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Frequently Asked Questions

Arthritis FAQ

What is arthritis?

Arthritis is a term used to describe a group of over 100 diseases characterized by inflammation in the joints or other areas of the body. Inflammation is a medical term that describes pain, stiffness, redness and swelling. Left unchecked, inflammation can lead to significant and often irreparable damage to the affected areas, resulting in loss of function and disability.

Arthritis is divided into two broad types (inflammatory arthritis and osteoarthritis) and is a chronic condition, affecting people on an ongoing, constant or recurring basis over months, years, even a lifetime. 

For more information, visit About Arthritis.

Who gets arthritis?

Arthritis affects people of every age, gender and ethnic background. Genetics, age and lifestyle can all play a part in increasing one’s risk of developing arthritis. Today, 1 in 5 Canadians have arthritis.  While it is largely an adult disease, it can also affect children. 1 in 2 adults age 65 and over have arthritis.

For more information on who is affected by particular types of arthritis, please see our individual disease descriptions.

Is arthritis serious?

Arthritis is very serious. It is actually Canada’s most prevalent chronic health condition. Left untreated, it can lead to significant and often irreparable damage to your joints, and in some cases your skin, organs and other areas of the body, resulting in pain, fatigue, loss of function and disability that can present considerable challenges to your quality of life. There is no cure for most forms, so once you have been diagnosed, arthritis is with you for life.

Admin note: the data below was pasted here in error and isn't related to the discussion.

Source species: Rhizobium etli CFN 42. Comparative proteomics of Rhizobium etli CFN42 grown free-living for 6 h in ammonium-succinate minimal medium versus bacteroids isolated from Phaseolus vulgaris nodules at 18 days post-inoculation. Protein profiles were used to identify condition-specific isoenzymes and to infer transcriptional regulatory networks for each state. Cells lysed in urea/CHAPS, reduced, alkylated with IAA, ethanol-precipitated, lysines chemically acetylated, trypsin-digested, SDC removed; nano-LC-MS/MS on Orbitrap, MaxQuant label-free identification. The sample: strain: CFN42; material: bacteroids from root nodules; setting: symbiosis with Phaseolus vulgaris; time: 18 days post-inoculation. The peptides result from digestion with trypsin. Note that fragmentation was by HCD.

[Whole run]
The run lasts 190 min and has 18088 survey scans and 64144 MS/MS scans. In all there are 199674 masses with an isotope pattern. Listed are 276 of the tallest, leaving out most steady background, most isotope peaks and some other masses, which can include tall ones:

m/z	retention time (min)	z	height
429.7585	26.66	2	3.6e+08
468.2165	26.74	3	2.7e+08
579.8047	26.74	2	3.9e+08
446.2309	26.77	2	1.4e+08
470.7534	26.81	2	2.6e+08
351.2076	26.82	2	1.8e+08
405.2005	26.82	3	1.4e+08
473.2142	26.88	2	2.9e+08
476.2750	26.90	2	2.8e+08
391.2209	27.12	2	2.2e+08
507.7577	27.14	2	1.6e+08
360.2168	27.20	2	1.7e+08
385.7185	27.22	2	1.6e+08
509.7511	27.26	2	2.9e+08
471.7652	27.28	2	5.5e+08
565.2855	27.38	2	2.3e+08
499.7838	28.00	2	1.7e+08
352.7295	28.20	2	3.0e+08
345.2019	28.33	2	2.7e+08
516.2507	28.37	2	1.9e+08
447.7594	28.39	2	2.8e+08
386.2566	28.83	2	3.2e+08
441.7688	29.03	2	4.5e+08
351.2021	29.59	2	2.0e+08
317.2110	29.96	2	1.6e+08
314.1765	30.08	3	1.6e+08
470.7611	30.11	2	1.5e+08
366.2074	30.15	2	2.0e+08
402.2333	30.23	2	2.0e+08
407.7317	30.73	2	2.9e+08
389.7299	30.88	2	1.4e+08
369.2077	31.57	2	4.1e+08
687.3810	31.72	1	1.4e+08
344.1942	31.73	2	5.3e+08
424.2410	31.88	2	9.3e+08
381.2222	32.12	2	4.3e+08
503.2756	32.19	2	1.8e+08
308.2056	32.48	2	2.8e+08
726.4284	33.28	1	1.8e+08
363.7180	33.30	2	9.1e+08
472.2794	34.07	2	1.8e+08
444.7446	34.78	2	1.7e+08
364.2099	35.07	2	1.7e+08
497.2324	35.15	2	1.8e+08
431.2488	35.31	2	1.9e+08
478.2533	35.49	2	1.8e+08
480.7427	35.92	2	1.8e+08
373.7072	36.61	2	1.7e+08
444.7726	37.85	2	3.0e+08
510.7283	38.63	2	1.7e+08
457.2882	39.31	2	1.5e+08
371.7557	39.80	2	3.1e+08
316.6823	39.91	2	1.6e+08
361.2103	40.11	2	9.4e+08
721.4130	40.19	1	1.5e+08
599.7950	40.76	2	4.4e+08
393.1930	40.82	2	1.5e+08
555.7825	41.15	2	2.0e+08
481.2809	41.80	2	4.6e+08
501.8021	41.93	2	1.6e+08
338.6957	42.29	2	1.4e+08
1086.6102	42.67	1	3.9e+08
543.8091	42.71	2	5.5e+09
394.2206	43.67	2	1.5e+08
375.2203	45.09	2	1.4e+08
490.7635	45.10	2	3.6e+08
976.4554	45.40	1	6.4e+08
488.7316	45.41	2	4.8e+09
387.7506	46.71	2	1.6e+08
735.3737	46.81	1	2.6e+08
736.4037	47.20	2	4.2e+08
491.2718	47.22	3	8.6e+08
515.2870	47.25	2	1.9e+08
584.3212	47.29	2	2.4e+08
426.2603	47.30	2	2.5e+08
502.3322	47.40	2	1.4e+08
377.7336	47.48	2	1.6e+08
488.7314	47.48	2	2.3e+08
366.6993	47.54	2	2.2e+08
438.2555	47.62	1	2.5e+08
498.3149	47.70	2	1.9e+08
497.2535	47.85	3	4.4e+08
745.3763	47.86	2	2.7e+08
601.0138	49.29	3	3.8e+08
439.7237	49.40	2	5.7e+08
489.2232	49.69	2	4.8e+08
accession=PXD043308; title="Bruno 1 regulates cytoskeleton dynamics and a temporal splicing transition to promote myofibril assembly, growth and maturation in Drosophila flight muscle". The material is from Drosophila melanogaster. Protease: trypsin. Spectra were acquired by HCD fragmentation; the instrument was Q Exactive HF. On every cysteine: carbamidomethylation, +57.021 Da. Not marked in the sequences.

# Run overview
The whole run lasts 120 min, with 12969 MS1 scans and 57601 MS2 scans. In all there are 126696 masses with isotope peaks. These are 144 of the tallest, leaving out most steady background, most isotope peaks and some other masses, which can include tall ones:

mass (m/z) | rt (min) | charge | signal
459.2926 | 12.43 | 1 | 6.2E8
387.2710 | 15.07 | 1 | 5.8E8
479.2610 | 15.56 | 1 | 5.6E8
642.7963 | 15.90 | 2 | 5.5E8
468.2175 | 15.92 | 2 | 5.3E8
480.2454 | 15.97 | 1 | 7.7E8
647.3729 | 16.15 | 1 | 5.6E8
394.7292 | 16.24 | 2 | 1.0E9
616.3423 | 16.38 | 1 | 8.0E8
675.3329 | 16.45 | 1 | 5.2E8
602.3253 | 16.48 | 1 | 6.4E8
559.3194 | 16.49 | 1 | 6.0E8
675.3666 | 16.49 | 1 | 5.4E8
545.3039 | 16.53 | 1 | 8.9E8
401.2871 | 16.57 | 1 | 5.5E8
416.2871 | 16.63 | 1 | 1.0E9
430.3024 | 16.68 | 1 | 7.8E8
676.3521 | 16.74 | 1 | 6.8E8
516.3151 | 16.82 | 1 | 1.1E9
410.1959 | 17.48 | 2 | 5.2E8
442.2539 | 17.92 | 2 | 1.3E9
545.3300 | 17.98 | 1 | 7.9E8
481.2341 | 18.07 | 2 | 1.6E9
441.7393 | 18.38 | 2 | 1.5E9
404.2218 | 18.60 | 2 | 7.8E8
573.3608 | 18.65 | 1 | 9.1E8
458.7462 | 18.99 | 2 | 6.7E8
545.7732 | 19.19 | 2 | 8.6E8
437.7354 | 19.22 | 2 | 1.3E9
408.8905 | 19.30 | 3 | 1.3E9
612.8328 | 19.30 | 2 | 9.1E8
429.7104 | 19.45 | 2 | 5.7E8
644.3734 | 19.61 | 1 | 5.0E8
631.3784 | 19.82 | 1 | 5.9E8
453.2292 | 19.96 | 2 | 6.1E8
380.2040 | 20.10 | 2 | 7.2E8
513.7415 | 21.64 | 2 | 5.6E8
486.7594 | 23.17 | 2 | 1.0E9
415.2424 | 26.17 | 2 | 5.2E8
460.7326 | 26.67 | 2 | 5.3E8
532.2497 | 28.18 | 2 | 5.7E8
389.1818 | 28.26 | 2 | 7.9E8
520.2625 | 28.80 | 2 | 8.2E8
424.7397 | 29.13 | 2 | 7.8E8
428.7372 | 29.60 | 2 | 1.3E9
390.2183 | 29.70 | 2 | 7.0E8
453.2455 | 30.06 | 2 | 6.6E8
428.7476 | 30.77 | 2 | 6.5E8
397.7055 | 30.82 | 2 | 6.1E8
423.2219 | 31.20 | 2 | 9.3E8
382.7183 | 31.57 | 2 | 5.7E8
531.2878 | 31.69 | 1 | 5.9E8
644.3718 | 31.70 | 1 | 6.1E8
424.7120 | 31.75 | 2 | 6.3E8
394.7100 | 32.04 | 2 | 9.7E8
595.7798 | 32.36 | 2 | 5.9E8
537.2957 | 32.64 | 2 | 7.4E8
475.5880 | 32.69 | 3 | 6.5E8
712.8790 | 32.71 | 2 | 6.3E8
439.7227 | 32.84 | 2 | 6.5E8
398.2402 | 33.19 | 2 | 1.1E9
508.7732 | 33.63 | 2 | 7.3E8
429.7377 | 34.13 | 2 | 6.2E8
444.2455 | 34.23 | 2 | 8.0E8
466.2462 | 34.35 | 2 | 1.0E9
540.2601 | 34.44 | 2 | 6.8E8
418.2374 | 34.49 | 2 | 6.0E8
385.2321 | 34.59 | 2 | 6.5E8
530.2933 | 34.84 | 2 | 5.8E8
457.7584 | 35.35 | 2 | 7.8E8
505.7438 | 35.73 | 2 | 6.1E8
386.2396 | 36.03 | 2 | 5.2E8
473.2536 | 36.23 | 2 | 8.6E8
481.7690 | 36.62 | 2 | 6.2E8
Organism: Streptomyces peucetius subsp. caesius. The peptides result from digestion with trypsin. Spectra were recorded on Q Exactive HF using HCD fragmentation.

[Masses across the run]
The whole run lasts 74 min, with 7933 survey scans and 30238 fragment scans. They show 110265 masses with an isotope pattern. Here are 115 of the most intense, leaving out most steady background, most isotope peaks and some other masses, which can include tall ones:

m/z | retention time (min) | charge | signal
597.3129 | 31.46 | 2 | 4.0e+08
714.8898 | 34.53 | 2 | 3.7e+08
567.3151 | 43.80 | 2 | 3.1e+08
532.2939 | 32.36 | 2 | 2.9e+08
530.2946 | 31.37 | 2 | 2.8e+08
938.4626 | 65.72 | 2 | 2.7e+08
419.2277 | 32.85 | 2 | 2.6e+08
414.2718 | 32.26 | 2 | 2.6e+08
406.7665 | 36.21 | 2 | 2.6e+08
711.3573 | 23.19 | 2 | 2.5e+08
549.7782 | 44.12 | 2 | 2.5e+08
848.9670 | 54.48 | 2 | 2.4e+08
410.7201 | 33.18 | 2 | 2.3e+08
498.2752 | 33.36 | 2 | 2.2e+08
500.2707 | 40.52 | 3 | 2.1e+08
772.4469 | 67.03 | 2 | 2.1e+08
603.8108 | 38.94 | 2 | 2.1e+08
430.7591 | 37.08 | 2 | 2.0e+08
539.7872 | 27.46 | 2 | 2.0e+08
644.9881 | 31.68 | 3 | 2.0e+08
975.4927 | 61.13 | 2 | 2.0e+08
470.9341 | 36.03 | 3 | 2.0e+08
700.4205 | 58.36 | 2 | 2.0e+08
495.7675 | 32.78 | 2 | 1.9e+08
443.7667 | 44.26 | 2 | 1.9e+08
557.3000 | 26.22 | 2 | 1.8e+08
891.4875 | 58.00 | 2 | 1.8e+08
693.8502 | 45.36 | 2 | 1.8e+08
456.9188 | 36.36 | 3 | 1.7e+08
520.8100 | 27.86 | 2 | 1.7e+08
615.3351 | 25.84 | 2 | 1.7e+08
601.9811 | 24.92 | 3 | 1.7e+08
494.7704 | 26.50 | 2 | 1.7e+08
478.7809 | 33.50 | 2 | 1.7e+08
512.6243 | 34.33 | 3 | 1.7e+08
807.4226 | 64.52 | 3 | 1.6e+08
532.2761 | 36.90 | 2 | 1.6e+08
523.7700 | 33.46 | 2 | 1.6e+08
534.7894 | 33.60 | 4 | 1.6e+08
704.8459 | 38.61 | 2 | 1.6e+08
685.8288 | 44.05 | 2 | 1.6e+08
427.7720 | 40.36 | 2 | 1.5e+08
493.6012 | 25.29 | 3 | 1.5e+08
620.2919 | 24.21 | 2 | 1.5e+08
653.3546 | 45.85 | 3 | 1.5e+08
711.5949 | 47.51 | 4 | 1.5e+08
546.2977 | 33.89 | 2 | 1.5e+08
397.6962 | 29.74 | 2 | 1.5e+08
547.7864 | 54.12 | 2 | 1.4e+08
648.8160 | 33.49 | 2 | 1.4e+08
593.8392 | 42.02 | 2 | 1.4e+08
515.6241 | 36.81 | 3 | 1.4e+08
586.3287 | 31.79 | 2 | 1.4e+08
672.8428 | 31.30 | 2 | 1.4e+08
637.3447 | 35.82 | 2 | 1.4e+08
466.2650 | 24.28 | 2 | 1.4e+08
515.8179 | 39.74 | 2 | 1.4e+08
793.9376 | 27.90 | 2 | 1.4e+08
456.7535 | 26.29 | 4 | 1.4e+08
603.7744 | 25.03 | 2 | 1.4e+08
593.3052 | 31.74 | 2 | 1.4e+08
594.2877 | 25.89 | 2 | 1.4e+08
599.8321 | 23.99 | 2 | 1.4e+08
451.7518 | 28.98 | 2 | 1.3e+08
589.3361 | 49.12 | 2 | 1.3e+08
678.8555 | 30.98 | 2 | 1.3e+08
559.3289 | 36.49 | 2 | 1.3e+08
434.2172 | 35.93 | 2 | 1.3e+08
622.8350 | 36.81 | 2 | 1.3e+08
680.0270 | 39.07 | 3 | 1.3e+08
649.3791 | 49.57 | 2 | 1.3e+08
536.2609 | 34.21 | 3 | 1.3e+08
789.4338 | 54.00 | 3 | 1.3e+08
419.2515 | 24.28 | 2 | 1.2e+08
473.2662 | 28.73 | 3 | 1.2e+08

How is arthritis diagnosed?

Your doctor will be able to provide a diagnosis based on your medical history, physical examination and diagnostic tests such as blood tests and x-rays. Early diagnosis is critical to successful treatment outcomes, so if you feel you may have arthritis symptoms, it is very important to speak to your doctor as soon as possible to obtain a diagnosis. 

For more information, see our Signs of Arthritis. 

Is there a cure for arthritis?

There is no cure for arthritis – YET – but there is hope. When you are diagnosed early and start the right treatment plan, you can take control of your disease and help reduce or prevent damage to your joints and other tissues.

Meanwhile, the Arthritis Society’s funded scientists are working towards permanent solutions. To find out more about how your support is helping get us closer to a future without arthritis, visit our research page.

Can arthritis kill you?

Left untreated, advanced forms of arthritis can eventually prove fatal and some forms such as diffuse scleroderma can prove fatal even with treatment. But even in moderate cases, most forms of arthritis can significantly erode your quality of life, especially if they are left undiagnosed or untreated for prolonged periods. Irreparable damage can occur in just a matter of weeks from first symptoms, which is why it’s so important to get diagnosed and put on a treatment plan as quickly as possible, especially for inflammatory forms of the disease.

 For more information, see our Signs of Arthritis page.